Patrick Chitumba, Midlands Bureau Chief
THE state-of-the-art Midlands State University (MSU) National Pathology Research and Diagnostic Centre (NPRDC) is now operational following the final inspection and certification of the laboratory by the Radiation Protection Authority of Zimbabwe.
The NPRDC was officially commissioned by President Mnangagwa on July 15.
The opening of the NPRDC will widen the provision of pathological and diagnostic services to Zimbabweans, and help attract local medical professionals who emigrated.
The centre highlights the Second Republic’s determination to address the shortage of pathologists and other specialist medical professionals and services.
The centre will be the biggest disease and specimen research centre in the country.
The NPRDC will be a unique laboratory in that it will be taking specimens for analysis. Previously, specimens were sent to laboratories in South Africa, hence patients will now be served faster.
It will also save on the foreign currency that was being paid to laboratories in South Africa.
While the country has suffered the loss of critical skills over the past years, the Second Republic is focused on fostering transformative and inclusive development in line with the aspirations of Vision 2030, which seeks to achieve an empowered upper-middle-income economy.
This is being done through comprehensive ease of doing business reforms initiated since 2018 and robust infrastructure development projects, coupled with the adoption of innovation and technology as key enablers in keeping with global trends.
The new pathological facility, which is part of the university’s medical school, was built using Government resources and has been completed in record time after President Mnangagwa laid its foundation stone last year.
It is expected to scale up the provision of quality health services for citizens and help Zimbabwe realise Universal Health Coverage targets.
It is envisaged to drive local manufacturing of laboratory reagents and point-of-care devices.
Further, the modern centre is expected to address the shortage of local pathologists and help trim foreign currency losses from service outsourcing by creating such specialist programmes at home.
It will also increase access to pathology and diagnostic services to a cross-section of people in the Midlands Province, across the country and regionally.
To ensure the sustained momentum of these programmes and projects, a conducive research and innovation ecosystem is guaranteed towards generating wealth, while providing platforms for young boys and girls to showcase their talent and ideas.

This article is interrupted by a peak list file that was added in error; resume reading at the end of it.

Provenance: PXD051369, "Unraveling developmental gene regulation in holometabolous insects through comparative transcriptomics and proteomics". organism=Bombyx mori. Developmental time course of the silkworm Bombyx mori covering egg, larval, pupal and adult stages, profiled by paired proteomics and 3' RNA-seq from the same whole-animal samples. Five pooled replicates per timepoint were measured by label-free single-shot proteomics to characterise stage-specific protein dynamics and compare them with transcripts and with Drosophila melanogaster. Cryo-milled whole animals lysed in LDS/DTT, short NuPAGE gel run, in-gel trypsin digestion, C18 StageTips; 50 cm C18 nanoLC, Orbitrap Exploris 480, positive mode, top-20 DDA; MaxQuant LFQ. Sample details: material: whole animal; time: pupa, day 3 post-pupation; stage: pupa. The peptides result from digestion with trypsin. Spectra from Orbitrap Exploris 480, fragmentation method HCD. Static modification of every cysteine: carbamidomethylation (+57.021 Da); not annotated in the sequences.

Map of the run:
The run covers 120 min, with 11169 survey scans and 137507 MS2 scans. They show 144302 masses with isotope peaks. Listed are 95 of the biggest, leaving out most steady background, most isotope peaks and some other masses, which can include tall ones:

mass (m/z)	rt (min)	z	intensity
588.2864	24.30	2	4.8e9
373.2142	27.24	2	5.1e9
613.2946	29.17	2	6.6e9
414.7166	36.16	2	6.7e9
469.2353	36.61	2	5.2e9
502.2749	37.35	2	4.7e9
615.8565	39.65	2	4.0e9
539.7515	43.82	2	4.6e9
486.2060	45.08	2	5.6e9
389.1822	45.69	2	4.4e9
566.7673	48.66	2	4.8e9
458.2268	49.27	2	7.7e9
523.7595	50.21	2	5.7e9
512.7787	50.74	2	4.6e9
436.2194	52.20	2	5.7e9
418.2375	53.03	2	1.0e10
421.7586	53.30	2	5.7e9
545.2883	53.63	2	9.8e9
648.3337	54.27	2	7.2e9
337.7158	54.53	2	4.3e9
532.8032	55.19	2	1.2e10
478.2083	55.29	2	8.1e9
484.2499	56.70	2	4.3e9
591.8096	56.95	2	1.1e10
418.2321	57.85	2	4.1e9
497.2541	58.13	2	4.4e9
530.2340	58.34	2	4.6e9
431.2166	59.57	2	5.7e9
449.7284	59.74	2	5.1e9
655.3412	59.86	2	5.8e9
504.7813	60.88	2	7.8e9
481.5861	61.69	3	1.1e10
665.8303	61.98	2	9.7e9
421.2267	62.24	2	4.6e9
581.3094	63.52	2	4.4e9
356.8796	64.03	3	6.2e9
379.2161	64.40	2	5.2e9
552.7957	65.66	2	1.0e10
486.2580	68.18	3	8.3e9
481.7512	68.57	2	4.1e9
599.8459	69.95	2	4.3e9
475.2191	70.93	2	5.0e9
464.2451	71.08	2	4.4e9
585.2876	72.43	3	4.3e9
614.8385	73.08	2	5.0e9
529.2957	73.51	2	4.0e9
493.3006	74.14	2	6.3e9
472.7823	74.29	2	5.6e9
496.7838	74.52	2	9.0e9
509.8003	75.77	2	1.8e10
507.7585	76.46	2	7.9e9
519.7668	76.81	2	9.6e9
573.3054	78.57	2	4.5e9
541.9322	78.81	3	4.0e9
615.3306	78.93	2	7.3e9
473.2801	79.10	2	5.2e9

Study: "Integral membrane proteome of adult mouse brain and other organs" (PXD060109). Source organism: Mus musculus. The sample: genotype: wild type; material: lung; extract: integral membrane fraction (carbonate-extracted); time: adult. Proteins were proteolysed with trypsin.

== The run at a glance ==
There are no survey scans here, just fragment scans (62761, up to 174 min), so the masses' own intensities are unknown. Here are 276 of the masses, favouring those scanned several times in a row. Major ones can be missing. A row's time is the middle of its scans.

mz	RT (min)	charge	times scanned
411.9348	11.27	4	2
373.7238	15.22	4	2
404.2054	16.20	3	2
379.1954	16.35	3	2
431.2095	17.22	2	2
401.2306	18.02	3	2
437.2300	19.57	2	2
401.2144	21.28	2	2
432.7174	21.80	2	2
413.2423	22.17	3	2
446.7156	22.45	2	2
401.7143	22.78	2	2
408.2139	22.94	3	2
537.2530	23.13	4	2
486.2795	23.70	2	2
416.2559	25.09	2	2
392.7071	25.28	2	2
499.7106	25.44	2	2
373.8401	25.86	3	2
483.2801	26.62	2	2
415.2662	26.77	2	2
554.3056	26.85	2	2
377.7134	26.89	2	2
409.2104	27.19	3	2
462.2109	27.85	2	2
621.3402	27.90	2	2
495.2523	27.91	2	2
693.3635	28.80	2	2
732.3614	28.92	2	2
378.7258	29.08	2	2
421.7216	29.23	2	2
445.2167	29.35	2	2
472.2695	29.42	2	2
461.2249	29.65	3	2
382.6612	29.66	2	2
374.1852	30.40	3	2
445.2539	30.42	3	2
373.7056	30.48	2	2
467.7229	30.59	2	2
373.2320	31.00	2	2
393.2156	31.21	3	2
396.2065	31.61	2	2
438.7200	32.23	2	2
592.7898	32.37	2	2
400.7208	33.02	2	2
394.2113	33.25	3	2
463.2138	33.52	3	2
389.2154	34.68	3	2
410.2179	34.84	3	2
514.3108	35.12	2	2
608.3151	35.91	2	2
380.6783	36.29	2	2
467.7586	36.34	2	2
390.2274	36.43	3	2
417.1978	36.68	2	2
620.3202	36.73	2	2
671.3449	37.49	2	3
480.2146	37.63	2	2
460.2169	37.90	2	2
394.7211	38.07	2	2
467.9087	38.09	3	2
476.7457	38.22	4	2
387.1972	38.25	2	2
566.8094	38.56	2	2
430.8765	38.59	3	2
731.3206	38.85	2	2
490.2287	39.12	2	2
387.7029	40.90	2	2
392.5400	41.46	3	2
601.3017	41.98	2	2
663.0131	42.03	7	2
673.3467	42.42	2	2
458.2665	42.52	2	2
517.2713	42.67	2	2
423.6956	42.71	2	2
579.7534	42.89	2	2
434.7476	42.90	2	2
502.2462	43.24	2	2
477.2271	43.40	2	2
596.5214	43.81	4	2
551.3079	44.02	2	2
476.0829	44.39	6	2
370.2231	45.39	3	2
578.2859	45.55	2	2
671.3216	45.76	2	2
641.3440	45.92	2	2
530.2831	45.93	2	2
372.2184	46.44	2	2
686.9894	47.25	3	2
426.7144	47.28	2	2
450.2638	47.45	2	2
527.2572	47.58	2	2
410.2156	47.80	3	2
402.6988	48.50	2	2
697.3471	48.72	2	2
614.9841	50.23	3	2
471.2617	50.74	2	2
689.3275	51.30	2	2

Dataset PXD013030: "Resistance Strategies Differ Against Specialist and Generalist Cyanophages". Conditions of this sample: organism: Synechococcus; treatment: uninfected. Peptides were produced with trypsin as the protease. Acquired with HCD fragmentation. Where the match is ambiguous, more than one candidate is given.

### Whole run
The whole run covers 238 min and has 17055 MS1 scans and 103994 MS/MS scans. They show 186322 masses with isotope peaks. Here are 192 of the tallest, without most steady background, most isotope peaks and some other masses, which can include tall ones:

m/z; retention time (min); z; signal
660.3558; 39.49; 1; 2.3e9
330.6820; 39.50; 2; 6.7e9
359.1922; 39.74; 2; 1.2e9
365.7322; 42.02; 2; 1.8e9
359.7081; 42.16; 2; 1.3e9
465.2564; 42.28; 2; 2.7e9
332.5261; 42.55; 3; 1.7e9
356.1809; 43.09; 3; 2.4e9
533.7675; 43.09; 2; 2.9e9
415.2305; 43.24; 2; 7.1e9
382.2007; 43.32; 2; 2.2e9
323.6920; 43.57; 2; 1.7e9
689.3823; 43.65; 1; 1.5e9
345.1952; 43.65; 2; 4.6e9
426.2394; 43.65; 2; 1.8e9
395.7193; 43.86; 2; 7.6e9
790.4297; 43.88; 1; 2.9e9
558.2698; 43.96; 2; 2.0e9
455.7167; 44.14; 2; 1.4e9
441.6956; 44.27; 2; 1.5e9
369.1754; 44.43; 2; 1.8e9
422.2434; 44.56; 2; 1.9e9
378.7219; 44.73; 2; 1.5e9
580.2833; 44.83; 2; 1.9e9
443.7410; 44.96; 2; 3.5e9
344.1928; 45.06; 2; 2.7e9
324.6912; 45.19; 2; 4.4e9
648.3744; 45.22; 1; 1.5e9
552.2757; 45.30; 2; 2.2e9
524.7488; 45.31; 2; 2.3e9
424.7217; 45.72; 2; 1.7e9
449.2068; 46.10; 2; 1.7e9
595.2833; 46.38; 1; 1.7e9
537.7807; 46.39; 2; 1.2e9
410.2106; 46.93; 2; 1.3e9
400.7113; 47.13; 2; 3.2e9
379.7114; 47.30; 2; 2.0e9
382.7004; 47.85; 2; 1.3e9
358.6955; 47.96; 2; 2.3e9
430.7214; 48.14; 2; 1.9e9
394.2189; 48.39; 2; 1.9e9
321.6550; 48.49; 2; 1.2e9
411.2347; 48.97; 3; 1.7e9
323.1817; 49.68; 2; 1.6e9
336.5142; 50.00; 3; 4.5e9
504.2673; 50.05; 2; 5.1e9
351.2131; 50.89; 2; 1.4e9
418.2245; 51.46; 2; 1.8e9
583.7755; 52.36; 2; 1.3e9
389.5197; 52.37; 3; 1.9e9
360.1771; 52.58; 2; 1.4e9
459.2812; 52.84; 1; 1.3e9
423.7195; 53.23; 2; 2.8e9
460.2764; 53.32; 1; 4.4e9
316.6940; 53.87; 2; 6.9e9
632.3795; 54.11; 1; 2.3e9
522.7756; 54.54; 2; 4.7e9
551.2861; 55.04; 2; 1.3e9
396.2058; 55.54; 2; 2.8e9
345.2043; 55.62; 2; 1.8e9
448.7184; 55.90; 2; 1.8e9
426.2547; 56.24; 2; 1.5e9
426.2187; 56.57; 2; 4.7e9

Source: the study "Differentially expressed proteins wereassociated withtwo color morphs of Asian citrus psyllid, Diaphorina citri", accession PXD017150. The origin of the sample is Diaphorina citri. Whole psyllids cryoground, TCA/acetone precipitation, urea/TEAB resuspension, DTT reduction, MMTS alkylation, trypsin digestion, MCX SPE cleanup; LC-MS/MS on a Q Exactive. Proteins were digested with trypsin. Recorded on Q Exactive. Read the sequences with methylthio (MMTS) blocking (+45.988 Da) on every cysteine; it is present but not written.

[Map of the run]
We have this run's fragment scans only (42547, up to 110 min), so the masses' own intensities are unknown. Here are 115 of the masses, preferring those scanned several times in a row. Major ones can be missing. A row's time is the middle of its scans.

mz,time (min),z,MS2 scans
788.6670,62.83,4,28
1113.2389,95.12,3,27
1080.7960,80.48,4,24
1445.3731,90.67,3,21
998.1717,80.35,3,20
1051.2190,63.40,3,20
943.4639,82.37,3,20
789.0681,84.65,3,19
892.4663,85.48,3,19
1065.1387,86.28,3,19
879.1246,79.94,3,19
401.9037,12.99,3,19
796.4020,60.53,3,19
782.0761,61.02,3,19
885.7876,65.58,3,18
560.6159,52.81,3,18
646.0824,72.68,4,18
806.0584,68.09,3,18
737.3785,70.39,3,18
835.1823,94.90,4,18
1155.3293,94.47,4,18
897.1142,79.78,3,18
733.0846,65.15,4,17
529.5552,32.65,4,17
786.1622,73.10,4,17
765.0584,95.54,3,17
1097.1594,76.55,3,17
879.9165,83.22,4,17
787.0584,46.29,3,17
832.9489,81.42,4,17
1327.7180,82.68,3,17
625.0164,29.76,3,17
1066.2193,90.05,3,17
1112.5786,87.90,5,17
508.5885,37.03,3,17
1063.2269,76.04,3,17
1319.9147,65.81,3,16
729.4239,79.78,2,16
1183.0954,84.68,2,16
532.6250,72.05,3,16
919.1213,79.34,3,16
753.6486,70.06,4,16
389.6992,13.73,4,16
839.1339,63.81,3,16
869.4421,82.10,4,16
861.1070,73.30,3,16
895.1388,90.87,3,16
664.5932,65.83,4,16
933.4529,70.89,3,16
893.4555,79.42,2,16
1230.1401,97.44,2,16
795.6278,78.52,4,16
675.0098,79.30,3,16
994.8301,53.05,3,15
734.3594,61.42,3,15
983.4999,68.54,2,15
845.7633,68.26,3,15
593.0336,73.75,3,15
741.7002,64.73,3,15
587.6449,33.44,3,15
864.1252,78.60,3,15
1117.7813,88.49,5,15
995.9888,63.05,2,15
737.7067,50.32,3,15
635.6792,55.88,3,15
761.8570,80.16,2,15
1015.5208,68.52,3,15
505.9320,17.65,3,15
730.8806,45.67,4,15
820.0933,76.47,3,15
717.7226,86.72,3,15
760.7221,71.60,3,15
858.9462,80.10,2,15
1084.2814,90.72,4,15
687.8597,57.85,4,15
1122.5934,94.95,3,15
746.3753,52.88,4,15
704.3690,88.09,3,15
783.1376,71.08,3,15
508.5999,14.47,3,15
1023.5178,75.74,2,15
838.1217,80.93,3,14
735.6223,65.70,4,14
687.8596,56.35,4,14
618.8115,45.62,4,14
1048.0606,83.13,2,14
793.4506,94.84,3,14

MSU Vice-Chancellor Professor Victor Muzvidziwa said the facility is now operational following final inspection and certification of the Laboratory by the Radiation Protection Authority of Zimbabwe on November 3.
He said the centre is equipped with some of the best medical equipment that it will offer affordable rates.
“Following the Radiation Protection Authority of Zimbabwe’s approval of the design of our Radiology facility and the arrival of the CT scan, X-ray machine and ultrasound scan, and installation of these by local engineers working in conjunction with medical engineers in China, the Centre is ready to offer one of the best medical services in the region at affordable rates,” said Prof Muzvidziwa.
He said the centre speaks to the national vision of moving towards industrialised and modernised upper-middle income by 2030.
“The centre also dovetails with MSU’s vision of becoming a leading innovative entrepreneurial and technologically driven university,” said Prof Muzvidziwa.
Construction of the centre commenced in August 2021 with the university using its own staff from bricklayers, plumbers and surveyors among other experts to make the dream a reality.
Officially opening the centre in July, President Mnangagwa urged the private sector to come on board and work closely with Government in developing home grown solutions that will result in improved health and well-being of all people, as articulated in the National Development Strategy and Vision 2030.
He acknowledged that the country’s health sector currently faces challenges, which include shortage of critical staff, key materials and infrastructure saying these cannot be addressed overnight but certainly steps are being taken to tackle them.
Article Source: The Chronicle